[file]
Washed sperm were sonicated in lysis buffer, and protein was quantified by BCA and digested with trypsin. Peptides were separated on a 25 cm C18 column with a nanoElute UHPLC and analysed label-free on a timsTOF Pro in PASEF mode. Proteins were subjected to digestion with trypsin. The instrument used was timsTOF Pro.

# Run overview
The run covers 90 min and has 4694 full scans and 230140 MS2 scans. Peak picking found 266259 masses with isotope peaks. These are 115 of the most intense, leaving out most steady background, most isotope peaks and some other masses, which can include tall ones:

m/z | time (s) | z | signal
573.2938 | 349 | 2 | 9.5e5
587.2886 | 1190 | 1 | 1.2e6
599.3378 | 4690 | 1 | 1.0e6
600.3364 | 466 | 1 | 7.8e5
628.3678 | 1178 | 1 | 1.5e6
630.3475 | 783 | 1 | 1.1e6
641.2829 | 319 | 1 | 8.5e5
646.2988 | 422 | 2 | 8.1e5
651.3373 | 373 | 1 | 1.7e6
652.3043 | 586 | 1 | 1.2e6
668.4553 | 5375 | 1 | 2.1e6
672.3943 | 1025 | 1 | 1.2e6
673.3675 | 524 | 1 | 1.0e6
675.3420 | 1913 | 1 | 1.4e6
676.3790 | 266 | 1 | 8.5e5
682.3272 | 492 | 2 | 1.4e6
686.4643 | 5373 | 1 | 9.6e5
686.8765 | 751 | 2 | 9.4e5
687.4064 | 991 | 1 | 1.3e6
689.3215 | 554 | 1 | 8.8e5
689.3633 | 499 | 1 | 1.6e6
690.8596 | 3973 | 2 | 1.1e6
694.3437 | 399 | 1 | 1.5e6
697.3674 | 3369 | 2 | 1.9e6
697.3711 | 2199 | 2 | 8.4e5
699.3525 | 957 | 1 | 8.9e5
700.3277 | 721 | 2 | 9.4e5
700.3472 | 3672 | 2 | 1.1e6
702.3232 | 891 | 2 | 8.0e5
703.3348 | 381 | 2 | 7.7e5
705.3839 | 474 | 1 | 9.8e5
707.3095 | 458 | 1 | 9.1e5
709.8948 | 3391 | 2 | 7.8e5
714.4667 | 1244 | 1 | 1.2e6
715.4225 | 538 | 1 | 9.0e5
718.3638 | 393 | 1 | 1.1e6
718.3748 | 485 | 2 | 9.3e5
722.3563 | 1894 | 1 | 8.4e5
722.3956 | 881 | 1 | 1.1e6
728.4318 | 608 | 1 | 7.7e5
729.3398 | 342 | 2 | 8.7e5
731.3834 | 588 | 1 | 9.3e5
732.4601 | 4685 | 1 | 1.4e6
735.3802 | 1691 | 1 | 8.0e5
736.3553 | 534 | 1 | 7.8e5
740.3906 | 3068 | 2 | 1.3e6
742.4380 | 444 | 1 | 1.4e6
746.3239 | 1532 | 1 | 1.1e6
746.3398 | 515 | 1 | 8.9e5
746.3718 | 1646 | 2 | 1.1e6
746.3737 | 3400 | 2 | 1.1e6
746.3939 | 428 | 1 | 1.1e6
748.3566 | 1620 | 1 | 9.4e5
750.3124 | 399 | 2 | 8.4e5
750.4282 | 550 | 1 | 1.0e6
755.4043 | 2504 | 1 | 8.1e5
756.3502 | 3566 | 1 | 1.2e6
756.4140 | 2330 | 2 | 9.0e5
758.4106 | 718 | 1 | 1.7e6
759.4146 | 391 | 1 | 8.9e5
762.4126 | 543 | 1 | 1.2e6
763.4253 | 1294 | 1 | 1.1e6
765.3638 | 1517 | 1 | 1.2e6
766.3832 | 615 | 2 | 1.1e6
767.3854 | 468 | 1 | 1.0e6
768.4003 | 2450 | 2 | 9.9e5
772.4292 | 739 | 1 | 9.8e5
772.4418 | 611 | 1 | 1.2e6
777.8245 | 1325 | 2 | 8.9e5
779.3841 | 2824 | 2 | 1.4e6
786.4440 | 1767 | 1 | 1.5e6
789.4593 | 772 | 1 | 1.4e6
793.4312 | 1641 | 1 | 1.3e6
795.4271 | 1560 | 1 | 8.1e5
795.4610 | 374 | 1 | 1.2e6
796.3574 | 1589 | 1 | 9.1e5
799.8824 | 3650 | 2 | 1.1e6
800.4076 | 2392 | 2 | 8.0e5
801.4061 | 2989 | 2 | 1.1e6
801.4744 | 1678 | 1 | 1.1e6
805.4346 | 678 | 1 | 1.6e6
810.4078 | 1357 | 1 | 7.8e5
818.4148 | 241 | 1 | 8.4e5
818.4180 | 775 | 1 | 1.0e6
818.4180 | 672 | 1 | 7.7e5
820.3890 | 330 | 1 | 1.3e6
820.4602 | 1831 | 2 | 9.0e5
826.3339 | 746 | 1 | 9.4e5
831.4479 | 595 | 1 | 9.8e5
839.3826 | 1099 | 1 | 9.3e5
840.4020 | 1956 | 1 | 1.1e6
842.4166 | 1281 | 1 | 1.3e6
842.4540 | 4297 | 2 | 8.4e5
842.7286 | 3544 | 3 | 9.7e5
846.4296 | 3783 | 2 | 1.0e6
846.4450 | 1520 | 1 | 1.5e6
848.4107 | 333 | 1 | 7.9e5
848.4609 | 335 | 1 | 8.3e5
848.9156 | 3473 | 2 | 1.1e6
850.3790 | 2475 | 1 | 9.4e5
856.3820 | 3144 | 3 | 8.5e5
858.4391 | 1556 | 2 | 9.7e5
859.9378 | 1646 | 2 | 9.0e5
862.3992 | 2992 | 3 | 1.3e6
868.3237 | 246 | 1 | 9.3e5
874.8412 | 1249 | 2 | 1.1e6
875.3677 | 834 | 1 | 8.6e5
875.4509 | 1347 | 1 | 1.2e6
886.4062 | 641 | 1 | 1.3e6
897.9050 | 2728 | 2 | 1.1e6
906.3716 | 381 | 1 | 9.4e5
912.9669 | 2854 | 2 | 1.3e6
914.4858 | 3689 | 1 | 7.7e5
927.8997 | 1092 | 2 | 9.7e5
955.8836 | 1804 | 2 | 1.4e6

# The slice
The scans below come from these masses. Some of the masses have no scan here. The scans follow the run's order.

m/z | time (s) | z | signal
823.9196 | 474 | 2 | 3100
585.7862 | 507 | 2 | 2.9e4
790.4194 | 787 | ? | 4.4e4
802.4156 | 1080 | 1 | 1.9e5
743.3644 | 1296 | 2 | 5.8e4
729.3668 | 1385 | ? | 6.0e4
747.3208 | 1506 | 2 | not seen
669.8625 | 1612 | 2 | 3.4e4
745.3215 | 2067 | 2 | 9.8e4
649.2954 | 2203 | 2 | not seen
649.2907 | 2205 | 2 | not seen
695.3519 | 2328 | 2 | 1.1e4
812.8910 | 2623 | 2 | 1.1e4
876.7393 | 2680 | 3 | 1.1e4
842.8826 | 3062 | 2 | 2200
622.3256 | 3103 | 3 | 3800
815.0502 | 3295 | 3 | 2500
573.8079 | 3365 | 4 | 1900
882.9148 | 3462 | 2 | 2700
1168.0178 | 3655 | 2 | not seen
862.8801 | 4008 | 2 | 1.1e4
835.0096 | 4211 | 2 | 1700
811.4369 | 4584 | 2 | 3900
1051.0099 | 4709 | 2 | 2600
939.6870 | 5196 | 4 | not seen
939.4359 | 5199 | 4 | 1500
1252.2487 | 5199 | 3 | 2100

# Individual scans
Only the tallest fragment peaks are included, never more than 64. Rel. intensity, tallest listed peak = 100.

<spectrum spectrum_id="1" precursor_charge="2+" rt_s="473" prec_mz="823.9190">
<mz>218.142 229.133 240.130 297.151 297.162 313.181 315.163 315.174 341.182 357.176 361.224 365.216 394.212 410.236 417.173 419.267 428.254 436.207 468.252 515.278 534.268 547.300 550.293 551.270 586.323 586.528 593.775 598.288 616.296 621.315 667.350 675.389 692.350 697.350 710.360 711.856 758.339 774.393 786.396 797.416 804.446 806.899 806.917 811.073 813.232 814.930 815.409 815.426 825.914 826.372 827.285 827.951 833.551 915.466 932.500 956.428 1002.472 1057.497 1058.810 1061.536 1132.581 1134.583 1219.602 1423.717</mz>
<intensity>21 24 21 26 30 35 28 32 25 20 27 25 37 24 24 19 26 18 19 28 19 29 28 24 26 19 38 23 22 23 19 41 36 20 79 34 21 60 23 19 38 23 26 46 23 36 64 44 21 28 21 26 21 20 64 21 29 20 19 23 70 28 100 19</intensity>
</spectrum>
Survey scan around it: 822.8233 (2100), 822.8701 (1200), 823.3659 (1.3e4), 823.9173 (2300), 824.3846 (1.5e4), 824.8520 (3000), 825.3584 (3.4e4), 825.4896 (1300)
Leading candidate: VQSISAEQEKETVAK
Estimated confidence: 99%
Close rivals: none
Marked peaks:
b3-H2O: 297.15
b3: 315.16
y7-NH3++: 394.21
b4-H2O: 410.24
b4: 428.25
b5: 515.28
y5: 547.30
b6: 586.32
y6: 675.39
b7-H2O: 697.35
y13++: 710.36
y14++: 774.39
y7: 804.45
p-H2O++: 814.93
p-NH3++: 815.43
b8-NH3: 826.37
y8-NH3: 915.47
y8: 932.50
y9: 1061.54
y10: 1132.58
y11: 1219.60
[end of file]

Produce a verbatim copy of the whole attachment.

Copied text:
Washed sperm were sonicated in lysis buffer, and protein was quantified by BCA and digested with trypsin. Peptides were separated on a 25 cm C18 column with a nanoElute UHPLC and analysed label-free on a timsTOF Pro in PASEF mode. Proteins were subjected to digestion with trypsin. The instrument used was timsTOF Pro.

# Run overview
The run covers 90 min and has 4694 full scans and 230140 MS2 scans. Peak picking found 266259 masses with isotope peaks. These are 115 of the most intense, leaving out most steady background, most isotope peaks and some other masses, which can include tall ones:

m/z | time (s) | z | signal
573.2938 | 349 | 2 | 9.5e5
587.2886 | 1190 | 1 | 1.2e6
599.3378 | 4690 | 1 | 1.0e6
600.3364 | 466 | 1 | 7.8e5
628.3678 | 1178 | 1 | 1.5e6
630.3475 | 783 | 1 | 1.1e6
641.2829 | 319 | 1 | 8.5e5
646.2988 | 422 | 2 | 8.1e5
651.3373 | 373 | 1 | 1.7e6
652.3043 | 586 | 1 | 1.2e6
668.4553 | 5375 | 1 | 2.1e6
672.3943 | 1025 | 1 | 1.2e6
673.3675 | 524 | 1 | 1.0e6
675.3420 | 1913 | 1 | 1.4e6
676.3790 | 266 | 1 | 8.5e5
682.3272 | 492 | 2 | 1.4e6
686.4643 | 5373 | 1 | 9.6e5
686.8765 | 751 | 2 | 9.4e5
687.4064 | 991 | 1 | 1.3e6
689.3215 | 554 | 1 | 8.8e5
689.3633 | 499 | 1 | 1.6e6
690.8596 | 3973 | 2 | 1.1e6
694.3437 | 399 | 1 | 1.5e6
697.3674 | 3369 | 2 | 1.9e6
697.3711 | 2199 | 2 | 8.4e5
699.3525 | 957 | 1 | 8.9e5
700.3277 | 721 | 2 | 9.4e5
700.3472 | 3672 | 2 | 1.1e6
702.3232 | 891 | 2 | 8.0e5
703.3348 | 381 | 2 | 7.7e5
705.3839 | 474 | 1 | 9.8e5
707.3095 | 458 | 1 | 9.1e5
709.8948 | 3391 | 2 | 7.8e5
714.4667 | 1244 | 1 | 1.2e6
715.4225 | 538 | 1 | 9.0e5
718.3638 | 393 | 1 | 1.1e6
718.3748 | 485 | 2 | 9.3e5
722.3563 | 1894 | 1 | 8.4e5
722.3956 | 881 | 1 | 1.1e6
728.4318 | 608 | 1 | 7.7e5
729.3398 | 342 | 2 | 8.7e5
731.3834 | 588 | 1 | 9.3e5
732.4601 | 4685 | 1 | 1.4e6
735.3802 | 1691 | 1 | 8.0e5
736.3553 | 534 | 1 | 7.8e5
740.3906 | 3068 | 2 | 1.3e6
742.4380 | 444 | 1 | 1.4e6
746.3239 | 1532 | 1 | 1.1e6
746.3398 | 515 | 1 | 8.9e5
746.3718 | 1646 | 2 | 1.1e6
746.3737 | 3400 | 2 | 1.1e6
746.3939 | 428 | 1 | 1.1e6
748.3566 | 1620 | 1 | 9.4e5
750.3124 | 399 | 2 | 8.4e5
750.4282 | 550 | 1 | 1.0e6
755.4043 | 2504 | 1 | 8.1e5
756.3502 | 3566 | 1 | 1.2e6
756.4140 | 2330 | 2 | 9.0e5
758.4106 | 718 | 1 | 1.7e6
759.4146 | 391 | 1 | 8.9e5
762.4126 | 543 | 1 | 1.2e6
763.4253 | 1294 | 1 | 1.1e6
765.3638 | 1517 | 1 | 1.2e6
766.3832 | 615 | 2 | 1.1e6
767.3854 | 468 | 1 | 1.0e6
768.4003 | 2450 | 2 | 9.9e5
772.4292 | 739 | 1 | 9.8e5
772.4418 | 611 | 1 | 1.2e6
777.8245 | 1325 | 2 | 8.9e5
779.3841 | 2824 | 2 | 1.4e6
786.4440 | 1767 | 1 | 1.5e6
789.4593 | 772 | 1 | 1.4e6
793.4312 | 1641 | 1 | 1.3e6
795.4271 | 1560 | 1 | 8.1e5
795.4610 | 374 | 1 | 1.2e6
796.3574 | 1589 | 1 | 9.1e5
799.8824 | 3650 | 2 | 1.1e6
800.4076 | 2392 | 2 | 8.0e5
801.4061 | 2989 | 2 | 1.1e6
801.4744 | 1678 | 1 | 1.1e6
805.4346 | 678 | 1 | 1.6e6
810.4078 | 1357 | 1 | 7.8e5
818.4148 | 241 | 1 | 8.4e5
818.4180 | 775 | 1 | 1.0e6
818.4180 | 672 | 1 | 7.7e5
820.3890 | 330 | 1 | 1.3e6
820.4602 | 1831 | 2 | 9.0e5
826.3339 | 746 | 1 | 9.4e5
831.4479 | 595 | 1 | 9.8e5
839.3826 | 1099 | 1 | 9.3e5
840.4020 | 1956 | 1 | 1.1e6
842.4166 | 1281 | 1 | 1.3e6
842.4540 | 4297 | 2 | 8.4e5
842.7286 | 3544 | 3 | 9.7e5
846.4296 | 3783 | 2 | 1.0e6
846.4450 | 1520 | 1 | 1.5e6
848.4107 | 333 | 1 | 7.9e5
848.4609 | 335 | 1 | 8.3e5
848.9156 | 3473 | 2 | 1.1e6
850.3790 | 2475 | 1 | 9.4e5
856.3820 | 3144 | 3 | 8.5e5
858.4391 | 1556 | 2 | 9.7e5
859.9378 | 1646 | 2 | 9.0e5
862.3992 | 2992 | 3 | 1.3e6
868.3237 | 246 | 1 | 9.3e5
874.8412 | 1249 | 2 | 1.1e6
875.3677 | 834 | 1 | 8.6e5
875.4509 | 1347 | 1 | 1.2e6
886.4062 | 641 | 1 | 1.3e6
897.9050 | 2728 | 2 | 1.1e6
906.3716 | 381 | 1 | 9.4e5
912.9669 | 2854 | 2 | 1.3e6
914.4858 | 3689 | 1 | 7.7e5
927.8997 | 1092 | 2 | 9.7e5
955.8836 | 1804 | 2 | 1.4e6

# The slice
The scans below come from these masses. Some of the masses have no scan here. The scans follow the run's order.

m/z | time (s) | z | signal
823.9196 | 474 | 2 | 3100
585.7862 | 507 | 2 | 2.9e4
790.4194 | 787 | ? | 4.4e4
802.4156 | 1080 | 1 | 1.9e5
743.3644 | 1296 | 2 | 5.8e4
729.3668 | 1385 | ? | 6.0e4
747.3208 | 1506 | 2 | not seen
669.8625 | 1612 | 2 | 3.4e4
745.3215 | 2067 | 2 | 9.8e4
649.2954 | 2203 | 2 | not seen
649.2907 | 2205 | 2 | not seen
695.3519 | 2328 | 2 | 1.1e4
812.8910 | 2623 | 2 | 1.1e4
876.7393 | 2680 | 3 | 1.1e4
842.8826 | 3062 | 2 | 2200
622.3256 | 3103 | 3 | 3800
815.0502 | 3295 | 3 | 2500
573.8079 | 3365 | 4 | 1900
882.9148 | 3462 | 2 | 2700
1168.0178 | 3655 | 2 | not seen
862.8801 | 4008 | 2 | 1.1e4
835.0096 | 4211 | 2 | 1700
811.4369 | 4584 | 2 | 3900
1051.0099 | 4709 | 2 | 2600
939.6870 | 5196 | 4 | not seen
939.4359 | 5199 | 4 | 1500
1252.2487 | 5199 | 3 | 2100

# Individual scans
Only the tallest fragment peaks are included, never more than 64. Rel. intensity, tallest listed peak = 100.

<spectrum spectrum_id="1" precursor_charge="2+" rt_s="473" prec_mz="823.9190">
<mz>218.142 229.133 240.130 297.151 297.162 313.181 315.163 315.174 341.182 357.176 361.224 365.216 394.212 410.236 417.173 419.267 428.254 436.207 468.252 515.278 534.268 547.300 550.293 551.270 586.323 586.528 593.775 598.288 616.296 621.315 667.350 675.389 692.350 697.350 710.360 711.856 758.339 774.393 786.396 797.416 804.446 806.899 806.917 811.073 813.232 814.930 815.409 815.426 825.914 826.372 827.285 827.951 833.551 915.466 932.500 956.428 1002.472 1057.497 1058.810 1061.536 1132.581 1134.583 1219.602 1423.717</mz>
<intensity>21 24 21 26 30 35 28 32 25 20 27 25 37 24 24 19 26 18 19 28 19 29 28 24 26 19 38 23 22 23 19 41 36 20 79 34 21 60 23 19 38 23 26 46 23 36 64 44 21 28 21 26 21 20 64 21 29 20 19 23 70 28 100 19</intensity>
</spectrum>
Survey scan around it: 822.8233 (2100), 822.8701 (1200), 823.3659 (1.3e4), 823.9173 (2300), 824.3846 (1.5e4), 824.8520 (3000), 825.3584 (3.4e4), 825.4896 (1300)
Leading candidate: VQSISAEQEKETVAK
Estimated confidence: 99%
Close rivals: none
Marked peaks:
b3-H2O: 297.15
b3: 315.16
y7-NH3++: 394.21
b4-H2O: 410.24
b4: 428.25
b5: 515.28
y5: 547.30
b6: 586.32
y6: 675.39
b7-H2O: 697.35
y13++: 710.36
y14++: 774.39
y7: 804.45
p-H2O++: 814.93
p-NH3++: 815.43
b8-NH3: 826.37
y8-NH3: 915.47
y8: 932.50
y9: 1061.54
y10: 1132.58
y11: 1219.60